at least one dichroic separator separating the wavelength ranges corresponding to wavelength ranges of different primary colors;

one spatial light-modulating cell per range of primary color wavelengths for modulating each beam of a primary wavelength;

at least one device for combining the various modulated beams.

The various subjects and characteristics of the invention will emerge more clearly from the description which follows and from the attached figures which represent:

BRIEF DESCRIPTION OF THE DRAWINGS

FIG. 1, a filtering device according to the invention;

FIGS. 2a and 2b, typical examples of wavelength filtering;

FIGS. 3a to 3c, metal halide type arc lamp emission spectra;

FIG. 4, diagrams demonstrating the influence of polarization on the reflectivity of the dichroic mirrors;

FIGS. 5a to 5d, examples of filtering of the yellow spectral band;

FIG. 6, a table providing the characteristics of the various types of filtering of FIGS. 5a to 5c;

FIGS. 7a to 7c, the color charts for the filterings of type 1, 2 and 3 of FIGS. 5a to 5c;

FIG. 8, a table giving the filtering characteristics for the yellow spectral band with a device according to the invention;

FIG. 9, an example of holographic filtering;

FIG. 10, a typical example of a color chart generated by a matrix of color filters which are known in the art;

FIG. 11, an example of an embodiment of a correction device for a liquid crystal projector;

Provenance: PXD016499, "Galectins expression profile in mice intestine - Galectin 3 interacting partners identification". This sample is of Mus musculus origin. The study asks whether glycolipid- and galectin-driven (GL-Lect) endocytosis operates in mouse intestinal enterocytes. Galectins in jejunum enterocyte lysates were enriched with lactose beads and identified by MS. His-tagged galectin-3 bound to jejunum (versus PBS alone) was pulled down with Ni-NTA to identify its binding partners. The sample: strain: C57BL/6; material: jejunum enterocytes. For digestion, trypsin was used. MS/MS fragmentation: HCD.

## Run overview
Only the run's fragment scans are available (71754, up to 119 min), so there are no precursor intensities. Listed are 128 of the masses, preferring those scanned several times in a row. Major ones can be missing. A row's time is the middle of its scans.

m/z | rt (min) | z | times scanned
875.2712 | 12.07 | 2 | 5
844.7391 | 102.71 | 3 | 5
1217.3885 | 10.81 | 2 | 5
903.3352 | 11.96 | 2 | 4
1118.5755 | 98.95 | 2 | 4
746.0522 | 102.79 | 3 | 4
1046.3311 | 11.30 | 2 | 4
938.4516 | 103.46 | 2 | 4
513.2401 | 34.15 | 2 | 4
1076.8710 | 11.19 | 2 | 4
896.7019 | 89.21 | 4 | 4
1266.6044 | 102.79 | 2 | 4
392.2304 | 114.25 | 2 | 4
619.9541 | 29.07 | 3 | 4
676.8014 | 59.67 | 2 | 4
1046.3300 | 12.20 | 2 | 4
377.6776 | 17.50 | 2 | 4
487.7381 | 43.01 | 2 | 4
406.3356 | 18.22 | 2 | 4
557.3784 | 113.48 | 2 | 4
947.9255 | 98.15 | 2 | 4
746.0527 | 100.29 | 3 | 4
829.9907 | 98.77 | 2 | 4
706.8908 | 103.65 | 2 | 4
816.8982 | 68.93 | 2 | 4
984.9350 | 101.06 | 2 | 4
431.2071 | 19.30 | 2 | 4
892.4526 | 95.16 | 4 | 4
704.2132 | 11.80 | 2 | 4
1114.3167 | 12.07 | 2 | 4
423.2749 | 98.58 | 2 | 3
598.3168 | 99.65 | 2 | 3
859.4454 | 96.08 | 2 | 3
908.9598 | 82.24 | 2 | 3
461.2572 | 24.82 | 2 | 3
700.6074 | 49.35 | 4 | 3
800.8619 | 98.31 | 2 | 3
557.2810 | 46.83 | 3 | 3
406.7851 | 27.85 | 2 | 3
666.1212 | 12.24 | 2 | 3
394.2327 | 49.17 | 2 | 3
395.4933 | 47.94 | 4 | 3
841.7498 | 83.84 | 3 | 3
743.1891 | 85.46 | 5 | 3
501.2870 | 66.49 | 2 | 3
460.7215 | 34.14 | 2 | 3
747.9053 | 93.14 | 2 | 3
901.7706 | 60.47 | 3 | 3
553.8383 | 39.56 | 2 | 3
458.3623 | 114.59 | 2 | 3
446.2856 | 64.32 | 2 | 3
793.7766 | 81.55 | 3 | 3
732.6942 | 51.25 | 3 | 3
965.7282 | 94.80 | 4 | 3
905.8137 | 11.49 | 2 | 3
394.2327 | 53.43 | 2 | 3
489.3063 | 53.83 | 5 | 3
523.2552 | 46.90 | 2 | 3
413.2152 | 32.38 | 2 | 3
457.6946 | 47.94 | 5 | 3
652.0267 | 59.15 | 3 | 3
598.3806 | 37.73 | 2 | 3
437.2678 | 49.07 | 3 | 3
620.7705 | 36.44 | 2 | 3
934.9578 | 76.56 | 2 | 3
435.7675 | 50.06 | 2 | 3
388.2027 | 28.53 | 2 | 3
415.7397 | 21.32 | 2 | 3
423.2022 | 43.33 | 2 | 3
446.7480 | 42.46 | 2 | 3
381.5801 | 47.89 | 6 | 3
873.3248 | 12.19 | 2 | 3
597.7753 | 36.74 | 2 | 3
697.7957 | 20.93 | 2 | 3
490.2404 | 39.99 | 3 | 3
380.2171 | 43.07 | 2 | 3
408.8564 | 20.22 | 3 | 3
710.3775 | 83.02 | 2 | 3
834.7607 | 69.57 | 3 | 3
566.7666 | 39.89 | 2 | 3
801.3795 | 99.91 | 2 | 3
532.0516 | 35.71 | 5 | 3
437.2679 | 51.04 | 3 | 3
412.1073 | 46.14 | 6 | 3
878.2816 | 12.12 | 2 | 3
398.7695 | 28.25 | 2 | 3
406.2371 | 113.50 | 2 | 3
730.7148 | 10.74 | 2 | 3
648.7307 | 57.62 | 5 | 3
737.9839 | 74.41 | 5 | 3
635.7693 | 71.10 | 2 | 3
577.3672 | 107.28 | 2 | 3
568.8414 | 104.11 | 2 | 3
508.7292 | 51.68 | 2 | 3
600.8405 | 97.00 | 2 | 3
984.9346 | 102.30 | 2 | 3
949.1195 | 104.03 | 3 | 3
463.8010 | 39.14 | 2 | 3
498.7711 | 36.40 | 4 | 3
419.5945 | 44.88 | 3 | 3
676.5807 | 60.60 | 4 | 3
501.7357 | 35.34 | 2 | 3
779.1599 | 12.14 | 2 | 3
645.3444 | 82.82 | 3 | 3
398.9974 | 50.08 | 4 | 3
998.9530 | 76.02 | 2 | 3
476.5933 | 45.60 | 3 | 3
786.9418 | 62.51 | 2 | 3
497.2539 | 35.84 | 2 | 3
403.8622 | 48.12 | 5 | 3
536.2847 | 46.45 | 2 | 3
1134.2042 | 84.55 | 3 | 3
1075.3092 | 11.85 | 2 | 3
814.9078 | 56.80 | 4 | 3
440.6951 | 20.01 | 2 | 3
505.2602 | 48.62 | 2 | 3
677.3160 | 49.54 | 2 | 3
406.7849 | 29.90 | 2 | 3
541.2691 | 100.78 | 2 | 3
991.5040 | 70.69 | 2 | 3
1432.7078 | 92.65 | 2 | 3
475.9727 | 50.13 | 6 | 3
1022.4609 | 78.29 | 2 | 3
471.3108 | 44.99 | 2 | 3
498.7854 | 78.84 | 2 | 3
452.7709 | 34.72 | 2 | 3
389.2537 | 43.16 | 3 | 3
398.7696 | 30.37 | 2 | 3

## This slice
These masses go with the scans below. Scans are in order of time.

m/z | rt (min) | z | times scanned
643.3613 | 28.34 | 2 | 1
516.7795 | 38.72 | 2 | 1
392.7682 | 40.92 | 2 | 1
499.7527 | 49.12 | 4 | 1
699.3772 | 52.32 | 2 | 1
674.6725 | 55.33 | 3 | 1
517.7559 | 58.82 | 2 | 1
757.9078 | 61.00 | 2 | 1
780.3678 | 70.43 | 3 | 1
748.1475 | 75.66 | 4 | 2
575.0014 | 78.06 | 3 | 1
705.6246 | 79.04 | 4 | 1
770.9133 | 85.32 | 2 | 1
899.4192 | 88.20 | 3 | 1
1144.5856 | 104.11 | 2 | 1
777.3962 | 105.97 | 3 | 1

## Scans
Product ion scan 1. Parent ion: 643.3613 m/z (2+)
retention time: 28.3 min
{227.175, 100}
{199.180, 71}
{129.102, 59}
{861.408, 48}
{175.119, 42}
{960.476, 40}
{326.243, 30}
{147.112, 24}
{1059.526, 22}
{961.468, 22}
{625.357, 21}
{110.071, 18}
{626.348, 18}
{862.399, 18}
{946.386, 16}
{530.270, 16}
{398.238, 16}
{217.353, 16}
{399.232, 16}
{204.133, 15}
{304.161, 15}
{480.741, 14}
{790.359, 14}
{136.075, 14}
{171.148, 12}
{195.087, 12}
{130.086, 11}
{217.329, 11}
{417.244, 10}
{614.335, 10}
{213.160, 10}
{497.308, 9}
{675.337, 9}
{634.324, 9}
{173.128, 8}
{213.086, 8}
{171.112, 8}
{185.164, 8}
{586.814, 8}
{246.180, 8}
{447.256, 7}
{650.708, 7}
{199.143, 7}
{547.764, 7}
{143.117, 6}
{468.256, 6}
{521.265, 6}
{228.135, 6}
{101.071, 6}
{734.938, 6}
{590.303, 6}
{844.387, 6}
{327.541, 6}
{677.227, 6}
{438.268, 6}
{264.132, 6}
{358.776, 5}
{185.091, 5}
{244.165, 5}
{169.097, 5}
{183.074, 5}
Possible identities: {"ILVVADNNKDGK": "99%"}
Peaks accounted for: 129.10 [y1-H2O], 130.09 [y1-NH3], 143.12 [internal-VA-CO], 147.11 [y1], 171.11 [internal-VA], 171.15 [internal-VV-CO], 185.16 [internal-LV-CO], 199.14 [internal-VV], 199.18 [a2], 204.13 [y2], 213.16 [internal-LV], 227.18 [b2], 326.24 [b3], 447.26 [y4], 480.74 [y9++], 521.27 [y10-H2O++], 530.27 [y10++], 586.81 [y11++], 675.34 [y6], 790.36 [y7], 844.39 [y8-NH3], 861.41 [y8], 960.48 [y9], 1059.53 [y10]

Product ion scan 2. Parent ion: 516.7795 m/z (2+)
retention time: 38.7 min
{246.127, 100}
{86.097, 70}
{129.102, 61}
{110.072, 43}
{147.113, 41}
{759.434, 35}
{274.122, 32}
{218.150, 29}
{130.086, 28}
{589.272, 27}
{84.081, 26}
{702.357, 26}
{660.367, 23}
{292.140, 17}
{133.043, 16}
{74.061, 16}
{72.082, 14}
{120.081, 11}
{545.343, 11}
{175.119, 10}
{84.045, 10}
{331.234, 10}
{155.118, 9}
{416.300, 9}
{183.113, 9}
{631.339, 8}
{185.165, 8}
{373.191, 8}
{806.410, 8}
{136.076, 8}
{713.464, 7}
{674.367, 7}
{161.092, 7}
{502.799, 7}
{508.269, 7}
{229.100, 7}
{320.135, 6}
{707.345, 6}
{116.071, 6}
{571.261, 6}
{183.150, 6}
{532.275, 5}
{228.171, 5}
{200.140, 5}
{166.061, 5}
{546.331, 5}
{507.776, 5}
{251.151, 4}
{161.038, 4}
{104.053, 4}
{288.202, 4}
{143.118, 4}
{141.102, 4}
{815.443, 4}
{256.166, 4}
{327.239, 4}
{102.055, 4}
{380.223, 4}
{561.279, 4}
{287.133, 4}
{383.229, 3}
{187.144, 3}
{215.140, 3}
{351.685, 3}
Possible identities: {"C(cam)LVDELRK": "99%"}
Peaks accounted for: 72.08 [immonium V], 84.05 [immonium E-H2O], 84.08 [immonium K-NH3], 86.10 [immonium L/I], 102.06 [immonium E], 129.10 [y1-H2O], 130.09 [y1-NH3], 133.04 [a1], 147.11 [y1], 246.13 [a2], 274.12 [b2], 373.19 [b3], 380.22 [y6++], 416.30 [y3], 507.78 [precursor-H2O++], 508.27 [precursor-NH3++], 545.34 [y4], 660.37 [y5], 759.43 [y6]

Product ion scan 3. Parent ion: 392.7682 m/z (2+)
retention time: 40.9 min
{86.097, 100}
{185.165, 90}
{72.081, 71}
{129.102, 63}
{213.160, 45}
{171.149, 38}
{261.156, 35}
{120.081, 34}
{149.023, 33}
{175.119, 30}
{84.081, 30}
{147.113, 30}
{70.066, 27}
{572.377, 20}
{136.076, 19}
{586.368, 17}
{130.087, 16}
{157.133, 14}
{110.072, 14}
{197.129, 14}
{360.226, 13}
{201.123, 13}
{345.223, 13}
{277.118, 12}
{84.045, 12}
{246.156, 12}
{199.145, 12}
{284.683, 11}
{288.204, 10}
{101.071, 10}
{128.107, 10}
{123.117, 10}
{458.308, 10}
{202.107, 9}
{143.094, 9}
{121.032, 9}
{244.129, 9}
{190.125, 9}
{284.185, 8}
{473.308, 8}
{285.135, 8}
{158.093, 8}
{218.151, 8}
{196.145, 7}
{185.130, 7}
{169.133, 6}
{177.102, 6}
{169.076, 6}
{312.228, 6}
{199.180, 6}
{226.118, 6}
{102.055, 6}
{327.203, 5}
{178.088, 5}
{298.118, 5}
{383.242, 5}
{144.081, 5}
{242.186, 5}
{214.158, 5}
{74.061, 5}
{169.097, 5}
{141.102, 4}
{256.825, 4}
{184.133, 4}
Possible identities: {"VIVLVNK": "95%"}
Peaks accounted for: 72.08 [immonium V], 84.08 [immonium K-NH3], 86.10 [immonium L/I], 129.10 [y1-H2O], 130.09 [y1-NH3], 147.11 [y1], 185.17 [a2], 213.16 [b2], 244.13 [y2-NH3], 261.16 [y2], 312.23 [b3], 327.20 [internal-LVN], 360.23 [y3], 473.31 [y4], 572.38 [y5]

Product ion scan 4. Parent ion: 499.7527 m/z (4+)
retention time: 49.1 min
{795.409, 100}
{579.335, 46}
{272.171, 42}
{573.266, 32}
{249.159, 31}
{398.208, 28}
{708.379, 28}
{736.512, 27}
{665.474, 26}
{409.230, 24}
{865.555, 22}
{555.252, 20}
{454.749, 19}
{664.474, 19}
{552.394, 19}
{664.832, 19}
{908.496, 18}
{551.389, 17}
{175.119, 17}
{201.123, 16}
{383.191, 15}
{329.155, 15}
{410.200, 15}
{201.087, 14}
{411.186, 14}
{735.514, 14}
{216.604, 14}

FIG. 12, a variant embodiment of the device of FIG. 11.

DESCRIPTION OF THE PREFERRED EMBODIMENTS

Referring to FIG. 1a, an optical filtering device according to the invention will firstly be described. This device includes a dichroic separation device or dichroic mirror DM and a holographic filtering device HCC. A light probe L provides a beam F1 to be filtered which is received by the dichroic mirror. The latter reflects the light F2 having a specified range of length and which is transparent to the light F'2 possessing a wavelength which is not contained within this range.

The selectivity of filtering of the dichroic mirror is limited and the characteristics of the source S can shift around within the wavelengths. The filtering may therefore turn out to be inadequate. The invention therefore provides for combining with the dichroic mirror a holographic filtering device HCC composed principally of a layer of photosensitive material in which at least one grating of strata has been recorded, making it possible to reflect the unwanted wavelengths (beam F'3) and to be transparent (beam F3) to the range of wavelengths which it is desired to obtain.

The filtering device HCC has been recorded so as to reflect certain unwanted lengths around the wavelength to be obtained. However, during the aging of the source its characteristics may change and there may be an unwanted change in its colorimetry. Similarly, the replacing of one source by another may lead to a beam F1 which exhibits different unwanted lengths. In both cases, in order to match the filtering, the HCC device is rotated with respect to the direction of the beam F2.

In fact, the diffraction in the HCC device obeys Bragg's law:

2n0 Λ sin Θ=kλ

in which:

Λ is the spacing of the inscribed interference fringes

n0 is the mean index of the HCC medium